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A degree that enhances patient care and boosts training opportunities for budding paramedics will be delivered at five different universities across Scotland, including the University of the West of Scotland.
The Paramedic BSc degree reflects the growing importance of paramedics to Scottish healthcare, including more emphasis for paramedics to support people with long-term and chronic conditions, mental health and minor illness.
Caroline Lamb, NES chief executive said: ‘Paramedics are an increasingly important part of the mix of health and social care professionals. They’re not only a key profession in the ambulance service, but also work across all the other NHS boards as well, helping people with a range of conditions.
‘Over the years, their educational opportunities have steadily expanded to match their growing role. Expanding their training to degree-level programmes reflects the reality of what they can expect to face in their daily roles, and will provide them not only with these skills, but wider professional opportunities as well.’
Pauline Howie, chief executive of the Scottish Ambulance Service said: ‘We are absolutely delighted to work in partnership with these universities – it is exciting to know they will be educating new generations of paramedics who will enter the workforce armed with the latest skills and trained to the highest standards.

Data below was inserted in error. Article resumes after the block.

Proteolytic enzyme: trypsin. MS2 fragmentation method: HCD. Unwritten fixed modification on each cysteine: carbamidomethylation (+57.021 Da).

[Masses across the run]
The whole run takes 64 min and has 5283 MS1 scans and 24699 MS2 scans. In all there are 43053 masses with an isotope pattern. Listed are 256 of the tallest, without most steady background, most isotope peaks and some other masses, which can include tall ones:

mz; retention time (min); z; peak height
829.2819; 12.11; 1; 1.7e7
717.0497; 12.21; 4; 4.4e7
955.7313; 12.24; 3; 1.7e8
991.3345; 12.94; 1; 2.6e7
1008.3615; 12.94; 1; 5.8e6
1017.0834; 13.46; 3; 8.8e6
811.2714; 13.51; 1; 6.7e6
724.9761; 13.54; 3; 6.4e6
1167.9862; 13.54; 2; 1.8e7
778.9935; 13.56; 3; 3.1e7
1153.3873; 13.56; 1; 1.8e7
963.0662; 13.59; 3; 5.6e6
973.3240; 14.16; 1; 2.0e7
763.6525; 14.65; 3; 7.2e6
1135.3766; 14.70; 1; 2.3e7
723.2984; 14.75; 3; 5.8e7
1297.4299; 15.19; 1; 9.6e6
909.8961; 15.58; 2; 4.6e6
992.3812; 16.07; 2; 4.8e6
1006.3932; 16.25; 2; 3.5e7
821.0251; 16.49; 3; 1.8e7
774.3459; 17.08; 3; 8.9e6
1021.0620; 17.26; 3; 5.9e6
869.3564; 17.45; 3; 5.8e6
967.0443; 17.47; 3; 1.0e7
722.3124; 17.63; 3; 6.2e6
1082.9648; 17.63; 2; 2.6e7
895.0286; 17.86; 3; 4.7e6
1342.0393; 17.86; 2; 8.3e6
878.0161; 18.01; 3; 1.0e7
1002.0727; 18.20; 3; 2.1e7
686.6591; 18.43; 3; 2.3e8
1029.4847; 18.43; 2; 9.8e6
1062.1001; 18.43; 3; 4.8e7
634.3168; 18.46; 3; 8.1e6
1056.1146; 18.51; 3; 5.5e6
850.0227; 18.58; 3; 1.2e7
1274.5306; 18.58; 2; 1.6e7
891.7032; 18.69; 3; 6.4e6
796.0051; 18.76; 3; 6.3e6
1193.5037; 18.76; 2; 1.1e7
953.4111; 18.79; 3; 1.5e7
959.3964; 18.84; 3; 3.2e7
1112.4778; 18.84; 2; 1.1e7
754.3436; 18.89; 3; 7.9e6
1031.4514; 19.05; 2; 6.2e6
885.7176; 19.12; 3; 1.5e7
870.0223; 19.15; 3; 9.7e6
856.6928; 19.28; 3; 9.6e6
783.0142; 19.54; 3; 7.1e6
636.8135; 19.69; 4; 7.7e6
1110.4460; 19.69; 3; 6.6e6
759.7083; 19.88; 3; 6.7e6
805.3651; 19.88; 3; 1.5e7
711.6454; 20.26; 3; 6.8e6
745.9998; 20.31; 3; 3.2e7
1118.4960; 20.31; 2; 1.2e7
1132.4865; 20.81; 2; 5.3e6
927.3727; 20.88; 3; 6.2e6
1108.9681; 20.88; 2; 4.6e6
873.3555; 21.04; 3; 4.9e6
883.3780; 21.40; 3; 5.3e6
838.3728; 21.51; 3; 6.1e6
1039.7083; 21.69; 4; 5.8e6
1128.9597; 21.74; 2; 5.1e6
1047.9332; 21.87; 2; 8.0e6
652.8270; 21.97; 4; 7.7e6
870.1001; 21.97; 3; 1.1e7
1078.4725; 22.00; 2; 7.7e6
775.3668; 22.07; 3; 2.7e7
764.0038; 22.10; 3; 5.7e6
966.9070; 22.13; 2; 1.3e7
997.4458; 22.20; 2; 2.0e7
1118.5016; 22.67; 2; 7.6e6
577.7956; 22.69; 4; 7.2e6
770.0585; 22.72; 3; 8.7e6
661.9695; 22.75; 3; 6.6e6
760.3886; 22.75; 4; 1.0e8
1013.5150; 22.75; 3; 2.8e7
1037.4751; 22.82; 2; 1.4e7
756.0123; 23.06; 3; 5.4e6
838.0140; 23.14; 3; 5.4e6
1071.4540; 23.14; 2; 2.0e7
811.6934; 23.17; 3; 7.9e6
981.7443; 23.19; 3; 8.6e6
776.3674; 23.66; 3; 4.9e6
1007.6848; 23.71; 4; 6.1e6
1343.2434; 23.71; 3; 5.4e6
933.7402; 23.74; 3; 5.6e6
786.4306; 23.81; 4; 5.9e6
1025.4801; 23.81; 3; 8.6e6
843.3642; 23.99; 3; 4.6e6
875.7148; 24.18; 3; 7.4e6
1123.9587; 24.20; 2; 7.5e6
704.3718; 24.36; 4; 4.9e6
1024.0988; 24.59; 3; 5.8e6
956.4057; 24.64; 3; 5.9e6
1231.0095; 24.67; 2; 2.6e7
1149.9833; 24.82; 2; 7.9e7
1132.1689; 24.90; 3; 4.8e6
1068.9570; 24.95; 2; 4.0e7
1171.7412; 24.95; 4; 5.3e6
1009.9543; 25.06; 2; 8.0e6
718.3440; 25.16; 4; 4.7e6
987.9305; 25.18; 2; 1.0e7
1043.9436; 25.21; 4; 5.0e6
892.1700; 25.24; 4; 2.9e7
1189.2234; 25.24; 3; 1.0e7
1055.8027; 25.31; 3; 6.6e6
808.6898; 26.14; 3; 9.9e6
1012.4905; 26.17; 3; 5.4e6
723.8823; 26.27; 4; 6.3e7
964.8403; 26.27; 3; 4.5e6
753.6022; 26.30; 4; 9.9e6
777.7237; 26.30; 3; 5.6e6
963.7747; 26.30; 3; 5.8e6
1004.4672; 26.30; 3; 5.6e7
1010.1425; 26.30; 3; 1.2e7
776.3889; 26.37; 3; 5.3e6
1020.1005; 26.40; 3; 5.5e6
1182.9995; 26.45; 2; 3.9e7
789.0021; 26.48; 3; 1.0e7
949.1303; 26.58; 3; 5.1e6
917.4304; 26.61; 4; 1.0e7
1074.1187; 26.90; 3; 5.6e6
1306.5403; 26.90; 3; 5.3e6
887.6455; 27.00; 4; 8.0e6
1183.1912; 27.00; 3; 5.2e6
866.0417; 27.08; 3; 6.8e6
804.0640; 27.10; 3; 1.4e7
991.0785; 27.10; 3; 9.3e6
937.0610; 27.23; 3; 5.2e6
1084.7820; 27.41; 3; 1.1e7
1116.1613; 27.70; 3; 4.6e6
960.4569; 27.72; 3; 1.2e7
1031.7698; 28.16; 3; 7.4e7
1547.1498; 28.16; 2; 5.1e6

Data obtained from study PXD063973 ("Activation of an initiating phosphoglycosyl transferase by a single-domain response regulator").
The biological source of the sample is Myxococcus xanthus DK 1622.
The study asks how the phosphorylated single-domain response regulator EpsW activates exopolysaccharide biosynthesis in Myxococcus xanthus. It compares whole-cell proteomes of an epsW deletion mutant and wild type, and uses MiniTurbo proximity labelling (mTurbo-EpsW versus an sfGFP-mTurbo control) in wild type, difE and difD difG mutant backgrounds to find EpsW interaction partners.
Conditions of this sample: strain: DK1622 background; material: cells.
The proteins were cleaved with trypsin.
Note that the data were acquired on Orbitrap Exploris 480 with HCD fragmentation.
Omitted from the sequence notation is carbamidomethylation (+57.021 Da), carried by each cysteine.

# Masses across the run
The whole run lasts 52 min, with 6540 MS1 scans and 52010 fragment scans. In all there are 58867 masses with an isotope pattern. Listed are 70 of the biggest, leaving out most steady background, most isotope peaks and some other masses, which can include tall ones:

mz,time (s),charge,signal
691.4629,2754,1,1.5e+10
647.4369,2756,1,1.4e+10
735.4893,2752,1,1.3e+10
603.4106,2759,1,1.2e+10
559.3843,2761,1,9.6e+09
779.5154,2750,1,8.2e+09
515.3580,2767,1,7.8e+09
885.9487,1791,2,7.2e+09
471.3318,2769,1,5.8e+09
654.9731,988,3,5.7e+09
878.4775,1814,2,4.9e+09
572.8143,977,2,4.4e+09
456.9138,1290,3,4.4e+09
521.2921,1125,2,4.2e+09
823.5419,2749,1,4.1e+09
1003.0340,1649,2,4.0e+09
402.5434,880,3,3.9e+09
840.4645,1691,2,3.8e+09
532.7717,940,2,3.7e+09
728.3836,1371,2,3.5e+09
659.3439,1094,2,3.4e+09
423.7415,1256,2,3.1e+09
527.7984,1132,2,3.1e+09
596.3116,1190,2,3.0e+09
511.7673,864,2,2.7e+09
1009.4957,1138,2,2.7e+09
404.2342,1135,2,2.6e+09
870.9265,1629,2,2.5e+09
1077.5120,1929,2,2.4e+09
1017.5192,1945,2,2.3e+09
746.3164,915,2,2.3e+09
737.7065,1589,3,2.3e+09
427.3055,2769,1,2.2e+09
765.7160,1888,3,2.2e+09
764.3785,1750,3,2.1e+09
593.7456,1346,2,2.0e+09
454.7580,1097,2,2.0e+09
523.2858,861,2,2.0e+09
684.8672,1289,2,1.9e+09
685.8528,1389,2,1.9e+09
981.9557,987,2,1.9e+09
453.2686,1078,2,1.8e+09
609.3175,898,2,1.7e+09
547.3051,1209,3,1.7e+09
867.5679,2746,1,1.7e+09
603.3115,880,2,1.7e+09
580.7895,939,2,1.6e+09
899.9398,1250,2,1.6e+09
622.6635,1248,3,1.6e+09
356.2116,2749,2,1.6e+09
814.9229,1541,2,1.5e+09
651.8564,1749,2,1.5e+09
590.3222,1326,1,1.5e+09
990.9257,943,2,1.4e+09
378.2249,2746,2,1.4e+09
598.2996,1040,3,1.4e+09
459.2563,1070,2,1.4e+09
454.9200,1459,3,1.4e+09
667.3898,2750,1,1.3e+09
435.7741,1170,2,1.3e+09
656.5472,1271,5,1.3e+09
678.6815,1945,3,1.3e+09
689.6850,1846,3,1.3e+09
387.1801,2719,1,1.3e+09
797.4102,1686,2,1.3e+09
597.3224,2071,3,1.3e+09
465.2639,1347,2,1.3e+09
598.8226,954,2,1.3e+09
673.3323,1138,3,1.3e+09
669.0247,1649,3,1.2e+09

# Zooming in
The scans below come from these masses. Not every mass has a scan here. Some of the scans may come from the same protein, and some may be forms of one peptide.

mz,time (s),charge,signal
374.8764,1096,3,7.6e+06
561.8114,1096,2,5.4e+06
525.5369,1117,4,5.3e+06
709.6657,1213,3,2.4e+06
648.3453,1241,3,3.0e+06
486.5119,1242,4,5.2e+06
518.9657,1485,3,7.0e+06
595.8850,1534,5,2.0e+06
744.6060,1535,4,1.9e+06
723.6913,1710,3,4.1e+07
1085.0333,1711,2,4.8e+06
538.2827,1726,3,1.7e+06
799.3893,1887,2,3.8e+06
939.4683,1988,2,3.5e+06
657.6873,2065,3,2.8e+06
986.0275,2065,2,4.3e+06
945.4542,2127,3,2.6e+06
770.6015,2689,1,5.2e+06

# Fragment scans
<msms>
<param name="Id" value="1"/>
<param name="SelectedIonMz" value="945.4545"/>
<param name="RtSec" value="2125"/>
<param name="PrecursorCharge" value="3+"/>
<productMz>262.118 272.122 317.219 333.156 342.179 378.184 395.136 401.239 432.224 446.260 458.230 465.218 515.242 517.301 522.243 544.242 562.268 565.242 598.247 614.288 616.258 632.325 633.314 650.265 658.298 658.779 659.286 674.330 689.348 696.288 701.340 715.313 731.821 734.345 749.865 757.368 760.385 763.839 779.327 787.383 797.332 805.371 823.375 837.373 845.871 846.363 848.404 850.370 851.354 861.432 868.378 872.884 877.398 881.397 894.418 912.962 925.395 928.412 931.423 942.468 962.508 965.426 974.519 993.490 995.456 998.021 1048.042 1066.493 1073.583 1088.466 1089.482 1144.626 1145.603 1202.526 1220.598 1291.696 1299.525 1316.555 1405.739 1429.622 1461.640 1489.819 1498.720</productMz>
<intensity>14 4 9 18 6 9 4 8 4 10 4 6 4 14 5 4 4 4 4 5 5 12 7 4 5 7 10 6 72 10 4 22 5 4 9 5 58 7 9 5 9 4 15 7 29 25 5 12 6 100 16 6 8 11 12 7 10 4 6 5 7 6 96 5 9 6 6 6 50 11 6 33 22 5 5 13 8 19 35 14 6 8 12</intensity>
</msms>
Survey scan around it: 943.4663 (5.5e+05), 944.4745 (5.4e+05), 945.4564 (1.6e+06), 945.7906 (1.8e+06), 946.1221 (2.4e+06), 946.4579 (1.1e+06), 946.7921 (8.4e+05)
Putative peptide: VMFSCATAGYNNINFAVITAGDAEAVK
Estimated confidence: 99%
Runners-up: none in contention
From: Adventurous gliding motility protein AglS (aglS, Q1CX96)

‘These changes not only increase our capacity for training more paramedics, helping us meet predictions for future demands of patients, but they support the delivery of integrated health and social care.’
The degree will be delivered at the following locations from September 2020, giving students access to new, enhanced and more localised training opportunities in a wider range of settings:
· Robert Gordon University
· University of Stirling
· Queen Margaret University
· Glasgow Caledonian University
· University of the West of Scotland
Currently students study for a Diploma in Paramedic Practice at the Scottish Ambulance Academy (SAA) to become a paramedic and this course will continue to run to 2021. There will also be the opportunity to study for the degree on a part-time basis. Glasgow Caledonian University, University of Stirling and Robert Gordon’s University have been running similar courses for students wanting to become paramedics.
The first intake of students to the new course will take place in September 2020 while staff will continue to be recruited and trained via the SAA for other positions within the service, including ambulance technicians and ambulance care assistants.
Pauline Howie added: ‘Paramedics are carrying out more complex clinical procedures which used to only take place in a hospital environment. The BSc in Paramedic Science will enhance the skills of our paramedics allowing them to treat more patients with complex needs in an out of hospital environment. The geographical spread of the universities will allow students to study for the degree at a location near to their home or desired location.’